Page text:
For the longest time I didn’t know what to say when a friend lost a loved one. It’s not a usual topic of conversation to ask advice on either. Recently a family friend passed away and I thought about how in the past I had no idea what to say. So I thought I’d write a post on it for those who have felt the same way.
‘At least they’re not in pain anymore,’ ‘They’ve gone to a better place,’ or ‘I’m sorry for your loss’ are the phrases that come to mind when I think of what people say.
I don’t really like these phrases. Over the years when people have passed I’ve felt so awkward saying one of these. Sometimes people can even find the first two dismissive, not acknowledging the suffering of loved ones.
You don’t want to unintentionally say the wrong thing. So what do you do? Read three of my suggestions from personal experience.
Share a fond memory
When my great aunt passed away her wake was filled with people telling stories of what made her such a wonderful woman. Often they even made us laugh. In the card I wrote some of my favorite memories of her that I would miss and what she meant to me. Later my cousin and great uncle commented on how beautiful and meaningful the card was. Sharing memories eases the pain for a moment and lets people see just how much of an impact that person had.
Make a Momento
When I lost my uncle to a brain tumor my dad and I would often tell stories about him. It helped me to work through those emotions of missing him. It wasn’t until I wrote about him that I really felt I processed my feelings. I put my poems and short story in a scrapbook with photos of my uncle and gave it to my dad. It was so special for both of us and he still takes it out and reads it. Giving or making a momento provides loved ones something tangible to go back to when they need to remember and process their feelings.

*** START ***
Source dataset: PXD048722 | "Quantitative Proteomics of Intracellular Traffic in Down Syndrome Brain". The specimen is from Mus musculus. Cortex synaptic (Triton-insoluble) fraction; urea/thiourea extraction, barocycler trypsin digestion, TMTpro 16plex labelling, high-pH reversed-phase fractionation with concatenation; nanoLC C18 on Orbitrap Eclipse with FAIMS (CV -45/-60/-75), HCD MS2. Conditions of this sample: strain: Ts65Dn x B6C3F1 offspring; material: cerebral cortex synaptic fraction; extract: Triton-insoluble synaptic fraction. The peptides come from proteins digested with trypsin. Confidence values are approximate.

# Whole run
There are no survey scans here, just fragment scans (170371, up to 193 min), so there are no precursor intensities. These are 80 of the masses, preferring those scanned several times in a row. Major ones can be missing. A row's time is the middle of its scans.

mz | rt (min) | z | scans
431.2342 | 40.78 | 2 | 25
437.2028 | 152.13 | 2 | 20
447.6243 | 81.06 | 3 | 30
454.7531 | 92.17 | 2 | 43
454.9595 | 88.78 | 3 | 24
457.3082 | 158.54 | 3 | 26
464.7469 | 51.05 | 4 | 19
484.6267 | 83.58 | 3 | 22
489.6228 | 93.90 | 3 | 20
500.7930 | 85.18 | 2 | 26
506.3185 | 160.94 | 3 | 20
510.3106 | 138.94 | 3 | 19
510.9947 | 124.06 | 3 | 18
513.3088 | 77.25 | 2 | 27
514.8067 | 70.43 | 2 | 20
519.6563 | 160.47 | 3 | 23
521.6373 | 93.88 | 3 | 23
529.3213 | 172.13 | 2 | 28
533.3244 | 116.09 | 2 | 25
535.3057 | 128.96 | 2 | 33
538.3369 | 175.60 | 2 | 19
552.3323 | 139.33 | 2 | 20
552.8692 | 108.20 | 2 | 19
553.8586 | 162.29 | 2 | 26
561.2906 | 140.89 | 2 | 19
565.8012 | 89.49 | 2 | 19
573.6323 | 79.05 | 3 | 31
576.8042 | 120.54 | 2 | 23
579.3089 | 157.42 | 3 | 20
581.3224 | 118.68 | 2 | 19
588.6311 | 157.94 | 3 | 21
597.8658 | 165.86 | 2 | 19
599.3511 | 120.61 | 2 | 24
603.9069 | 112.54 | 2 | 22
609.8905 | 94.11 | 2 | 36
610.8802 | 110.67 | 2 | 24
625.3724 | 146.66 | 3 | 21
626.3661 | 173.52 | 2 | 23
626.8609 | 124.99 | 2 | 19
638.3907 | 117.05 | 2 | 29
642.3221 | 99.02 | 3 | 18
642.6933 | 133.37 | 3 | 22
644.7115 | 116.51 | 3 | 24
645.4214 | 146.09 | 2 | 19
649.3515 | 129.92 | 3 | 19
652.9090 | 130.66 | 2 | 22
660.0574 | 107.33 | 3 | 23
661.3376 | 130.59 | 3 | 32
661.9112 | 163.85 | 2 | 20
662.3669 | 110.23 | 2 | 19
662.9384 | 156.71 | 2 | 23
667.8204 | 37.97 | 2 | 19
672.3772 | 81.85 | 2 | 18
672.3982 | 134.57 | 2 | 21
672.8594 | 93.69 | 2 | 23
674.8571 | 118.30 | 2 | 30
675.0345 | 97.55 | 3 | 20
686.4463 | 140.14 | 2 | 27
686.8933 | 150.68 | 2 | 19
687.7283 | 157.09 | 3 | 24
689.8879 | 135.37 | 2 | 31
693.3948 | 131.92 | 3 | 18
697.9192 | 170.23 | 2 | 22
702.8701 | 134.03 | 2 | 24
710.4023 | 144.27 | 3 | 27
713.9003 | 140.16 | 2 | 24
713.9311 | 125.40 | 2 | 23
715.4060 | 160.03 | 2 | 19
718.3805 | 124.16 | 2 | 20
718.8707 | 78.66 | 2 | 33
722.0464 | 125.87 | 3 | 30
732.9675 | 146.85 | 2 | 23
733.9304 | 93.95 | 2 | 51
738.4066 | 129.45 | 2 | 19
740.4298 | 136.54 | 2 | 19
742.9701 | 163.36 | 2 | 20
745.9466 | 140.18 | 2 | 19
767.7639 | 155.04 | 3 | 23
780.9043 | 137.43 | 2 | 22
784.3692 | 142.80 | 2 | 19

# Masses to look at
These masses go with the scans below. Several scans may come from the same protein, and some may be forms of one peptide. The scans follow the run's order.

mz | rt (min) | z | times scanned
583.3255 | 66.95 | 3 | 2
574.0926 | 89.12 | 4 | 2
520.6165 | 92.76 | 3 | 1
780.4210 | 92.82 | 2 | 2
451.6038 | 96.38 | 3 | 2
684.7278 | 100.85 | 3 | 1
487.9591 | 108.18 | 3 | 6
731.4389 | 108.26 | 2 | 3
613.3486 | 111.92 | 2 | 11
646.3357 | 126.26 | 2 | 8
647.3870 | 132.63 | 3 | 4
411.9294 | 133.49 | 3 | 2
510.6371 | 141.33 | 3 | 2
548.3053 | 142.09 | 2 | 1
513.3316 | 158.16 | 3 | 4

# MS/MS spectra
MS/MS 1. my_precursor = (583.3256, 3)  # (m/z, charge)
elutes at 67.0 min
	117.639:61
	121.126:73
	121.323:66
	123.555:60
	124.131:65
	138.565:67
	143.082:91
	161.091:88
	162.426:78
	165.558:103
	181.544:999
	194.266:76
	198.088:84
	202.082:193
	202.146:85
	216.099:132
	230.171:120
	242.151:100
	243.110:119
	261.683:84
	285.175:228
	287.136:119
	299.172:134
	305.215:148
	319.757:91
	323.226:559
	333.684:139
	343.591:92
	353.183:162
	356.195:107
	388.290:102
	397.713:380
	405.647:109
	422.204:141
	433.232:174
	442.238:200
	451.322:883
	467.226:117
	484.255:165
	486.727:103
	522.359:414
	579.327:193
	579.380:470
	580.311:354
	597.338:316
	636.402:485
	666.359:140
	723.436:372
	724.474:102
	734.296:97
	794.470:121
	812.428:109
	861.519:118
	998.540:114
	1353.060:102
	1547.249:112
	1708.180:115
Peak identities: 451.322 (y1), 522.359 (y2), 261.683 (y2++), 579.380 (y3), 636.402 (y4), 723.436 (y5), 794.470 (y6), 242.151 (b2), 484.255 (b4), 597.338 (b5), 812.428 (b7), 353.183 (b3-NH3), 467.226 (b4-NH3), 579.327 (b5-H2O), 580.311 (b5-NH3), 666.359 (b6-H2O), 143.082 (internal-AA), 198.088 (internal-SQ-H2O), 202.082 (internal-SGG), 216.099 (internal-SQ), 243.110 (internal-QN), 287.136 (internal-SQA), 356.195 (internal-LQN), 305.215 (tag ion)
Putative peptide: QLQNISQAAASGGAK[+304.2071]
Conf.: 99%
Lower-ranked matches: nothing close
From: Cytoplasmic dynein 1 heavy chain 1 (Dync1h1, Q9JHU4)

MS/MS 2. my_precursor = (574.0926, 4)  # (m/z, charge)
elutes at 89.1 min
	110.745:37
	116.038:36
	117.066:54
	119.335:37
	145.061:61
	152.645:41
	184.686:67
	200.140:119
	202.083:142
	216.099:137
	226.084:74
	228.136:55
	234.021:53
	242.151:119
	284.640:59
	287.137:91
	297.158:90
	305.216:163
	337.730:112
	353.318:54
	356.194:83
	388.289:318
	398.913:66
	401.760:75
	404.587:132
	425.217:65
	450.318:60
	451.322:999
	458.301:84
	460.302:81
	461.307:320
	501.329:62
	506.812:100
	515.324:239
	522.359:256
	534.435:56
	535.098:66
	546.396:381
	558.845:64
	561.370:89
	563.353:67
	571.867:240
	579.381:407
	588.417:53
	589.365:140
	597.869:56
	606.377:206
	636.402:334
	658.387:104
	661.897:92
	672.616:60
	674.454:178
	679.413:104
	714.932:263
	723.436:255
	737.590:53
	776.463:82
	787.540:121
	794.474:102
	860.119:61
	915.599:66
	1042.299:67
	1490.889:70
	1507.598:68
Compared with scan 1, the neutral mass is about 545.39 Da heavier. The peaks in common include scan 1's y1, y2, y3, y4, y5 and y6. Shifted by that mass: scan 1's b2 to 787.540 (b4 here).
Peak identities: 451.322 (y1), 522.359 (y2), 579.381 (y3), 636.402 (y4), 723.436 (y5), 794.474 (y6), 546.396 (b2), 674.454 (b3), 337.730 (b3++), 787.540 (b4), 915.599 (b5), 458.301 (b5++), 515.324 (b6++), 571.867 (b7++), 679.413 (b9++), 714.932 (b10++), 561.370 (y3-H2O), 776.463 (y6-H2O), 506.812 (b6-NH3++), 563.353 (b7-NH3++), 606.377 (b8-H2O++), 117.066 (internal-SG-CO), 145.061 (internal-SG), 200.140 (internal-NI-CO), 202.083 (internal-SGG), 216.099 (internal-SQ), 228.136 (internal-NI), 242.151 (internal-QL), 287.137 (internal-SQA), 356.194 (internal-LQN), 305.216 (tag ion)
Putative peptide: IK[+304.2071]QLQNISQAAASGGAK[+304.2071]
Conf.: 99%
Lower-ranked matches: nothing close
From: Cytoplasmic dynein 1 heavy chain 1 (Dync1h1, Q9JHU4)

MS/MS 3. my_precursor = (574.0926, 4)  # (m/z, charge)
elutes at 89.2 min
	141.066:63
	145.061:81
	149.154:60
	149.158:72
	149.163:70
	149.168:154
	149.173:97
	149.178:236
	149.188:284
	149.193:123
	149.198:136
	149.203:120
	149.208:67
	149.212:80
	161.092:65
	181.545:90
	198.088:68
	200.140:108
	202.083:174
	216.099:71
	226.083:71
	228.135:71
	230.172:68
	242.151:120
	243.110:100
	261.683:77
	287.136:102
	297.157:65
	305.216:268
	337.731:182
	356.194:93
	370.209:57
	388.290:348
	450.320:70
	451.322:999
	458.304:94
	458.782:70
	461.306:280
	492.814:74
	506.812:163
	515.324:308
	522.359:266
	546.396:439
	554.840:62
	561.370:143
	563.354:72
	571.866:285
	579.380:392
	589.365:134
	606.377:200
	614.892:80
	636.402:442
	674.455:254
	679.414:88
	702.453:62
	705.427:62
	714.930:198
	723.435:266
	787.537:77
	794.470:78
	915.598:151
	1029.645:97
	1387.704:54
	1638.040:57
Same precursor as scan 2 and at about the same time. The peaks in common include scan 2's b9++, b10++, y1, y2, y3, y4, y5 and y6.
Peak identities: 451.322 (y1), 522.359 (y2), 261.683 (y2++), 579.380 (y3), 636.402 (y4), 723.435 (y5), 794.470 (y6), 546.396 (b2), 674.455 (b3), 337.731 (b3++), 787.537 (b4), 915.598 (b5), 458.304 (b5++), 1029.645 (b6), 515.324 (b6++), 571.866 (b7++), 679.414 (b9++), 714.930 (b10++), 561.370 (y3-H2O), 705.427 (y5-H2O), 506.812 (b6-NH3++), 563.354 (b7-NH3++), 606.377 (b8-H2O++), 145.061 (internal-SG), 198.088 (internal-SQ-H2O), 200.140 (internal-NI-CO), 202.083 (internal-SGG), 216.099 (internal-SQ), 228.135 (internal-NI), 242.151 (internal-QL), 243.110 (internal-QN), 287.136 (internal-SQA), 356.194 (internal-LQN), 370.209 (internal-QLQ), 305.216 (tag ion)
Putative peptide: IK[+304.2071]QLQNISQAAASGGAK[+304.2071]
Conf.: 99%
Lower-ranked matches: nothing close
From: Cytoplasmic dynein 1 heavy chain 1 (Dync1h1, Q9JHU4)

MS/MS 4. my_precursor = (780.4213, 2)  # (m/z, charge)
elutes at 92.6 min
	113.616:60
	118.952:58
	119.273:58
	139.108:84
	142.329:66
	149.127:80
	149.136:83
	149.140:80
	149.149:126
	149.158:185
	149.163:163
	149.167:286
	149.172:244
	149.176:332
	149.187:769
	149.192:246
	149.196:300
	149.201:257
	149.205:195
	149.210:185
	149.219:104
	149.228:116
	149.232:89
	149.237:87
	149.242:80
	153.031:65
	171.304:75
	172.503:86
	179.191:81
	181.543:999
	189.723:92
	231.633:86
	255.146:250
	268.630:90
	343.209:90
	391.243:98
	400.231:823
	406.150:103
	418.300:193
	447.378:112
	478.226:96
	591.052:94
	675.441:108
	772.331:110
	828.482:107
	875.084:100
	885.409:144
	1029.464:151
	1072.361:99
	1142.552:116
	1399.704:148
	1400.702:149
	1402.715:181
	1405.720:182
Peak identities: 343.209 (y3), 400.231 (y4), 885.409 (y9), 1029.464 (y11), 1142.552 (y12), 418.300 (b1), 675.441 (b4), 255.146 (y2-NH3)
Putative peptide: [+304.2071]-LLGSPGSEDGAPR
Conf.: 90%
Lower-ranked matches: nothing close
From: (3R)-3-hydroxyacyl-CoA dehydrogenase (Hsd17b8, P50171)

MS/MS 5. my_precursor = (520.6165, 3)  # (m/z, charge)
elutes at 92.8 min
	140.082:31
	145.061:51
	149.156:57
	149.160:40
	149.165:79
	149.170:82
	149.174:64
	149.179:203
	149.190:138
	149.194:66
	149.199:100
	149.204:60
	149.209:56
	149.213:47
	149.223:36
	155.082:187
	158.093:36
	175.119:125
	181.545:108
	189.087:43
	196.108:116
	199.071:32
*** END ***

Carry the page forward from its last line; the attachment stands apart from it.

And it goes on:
Suggest to Memoralize an Experience
One family I know takes a hike once a year to remember their loved one just like they did when he was alive. When my dad fixes the boat I hope we’ll take a ride on the lake and dedicate our first ride to my uncle who loved to fish in that boat.
Some people would never want to do an experience again because it would be too painful remembering their loved one and all the times they did the activity with them, but this allows a person to still participate in activities that remind them on their loved ones. I would think this would be such a healing experience because it honors their memory by doing something that was meaningful to them.
Everyone is different and will deal with loss in his/her own way but we if we can provide a smile, a laugh, or a bit of comfort during such a difficult time then everyone can feel a little better.
If you want more ideas of things to say check these suggestions from Grief.com.
What advice would you give?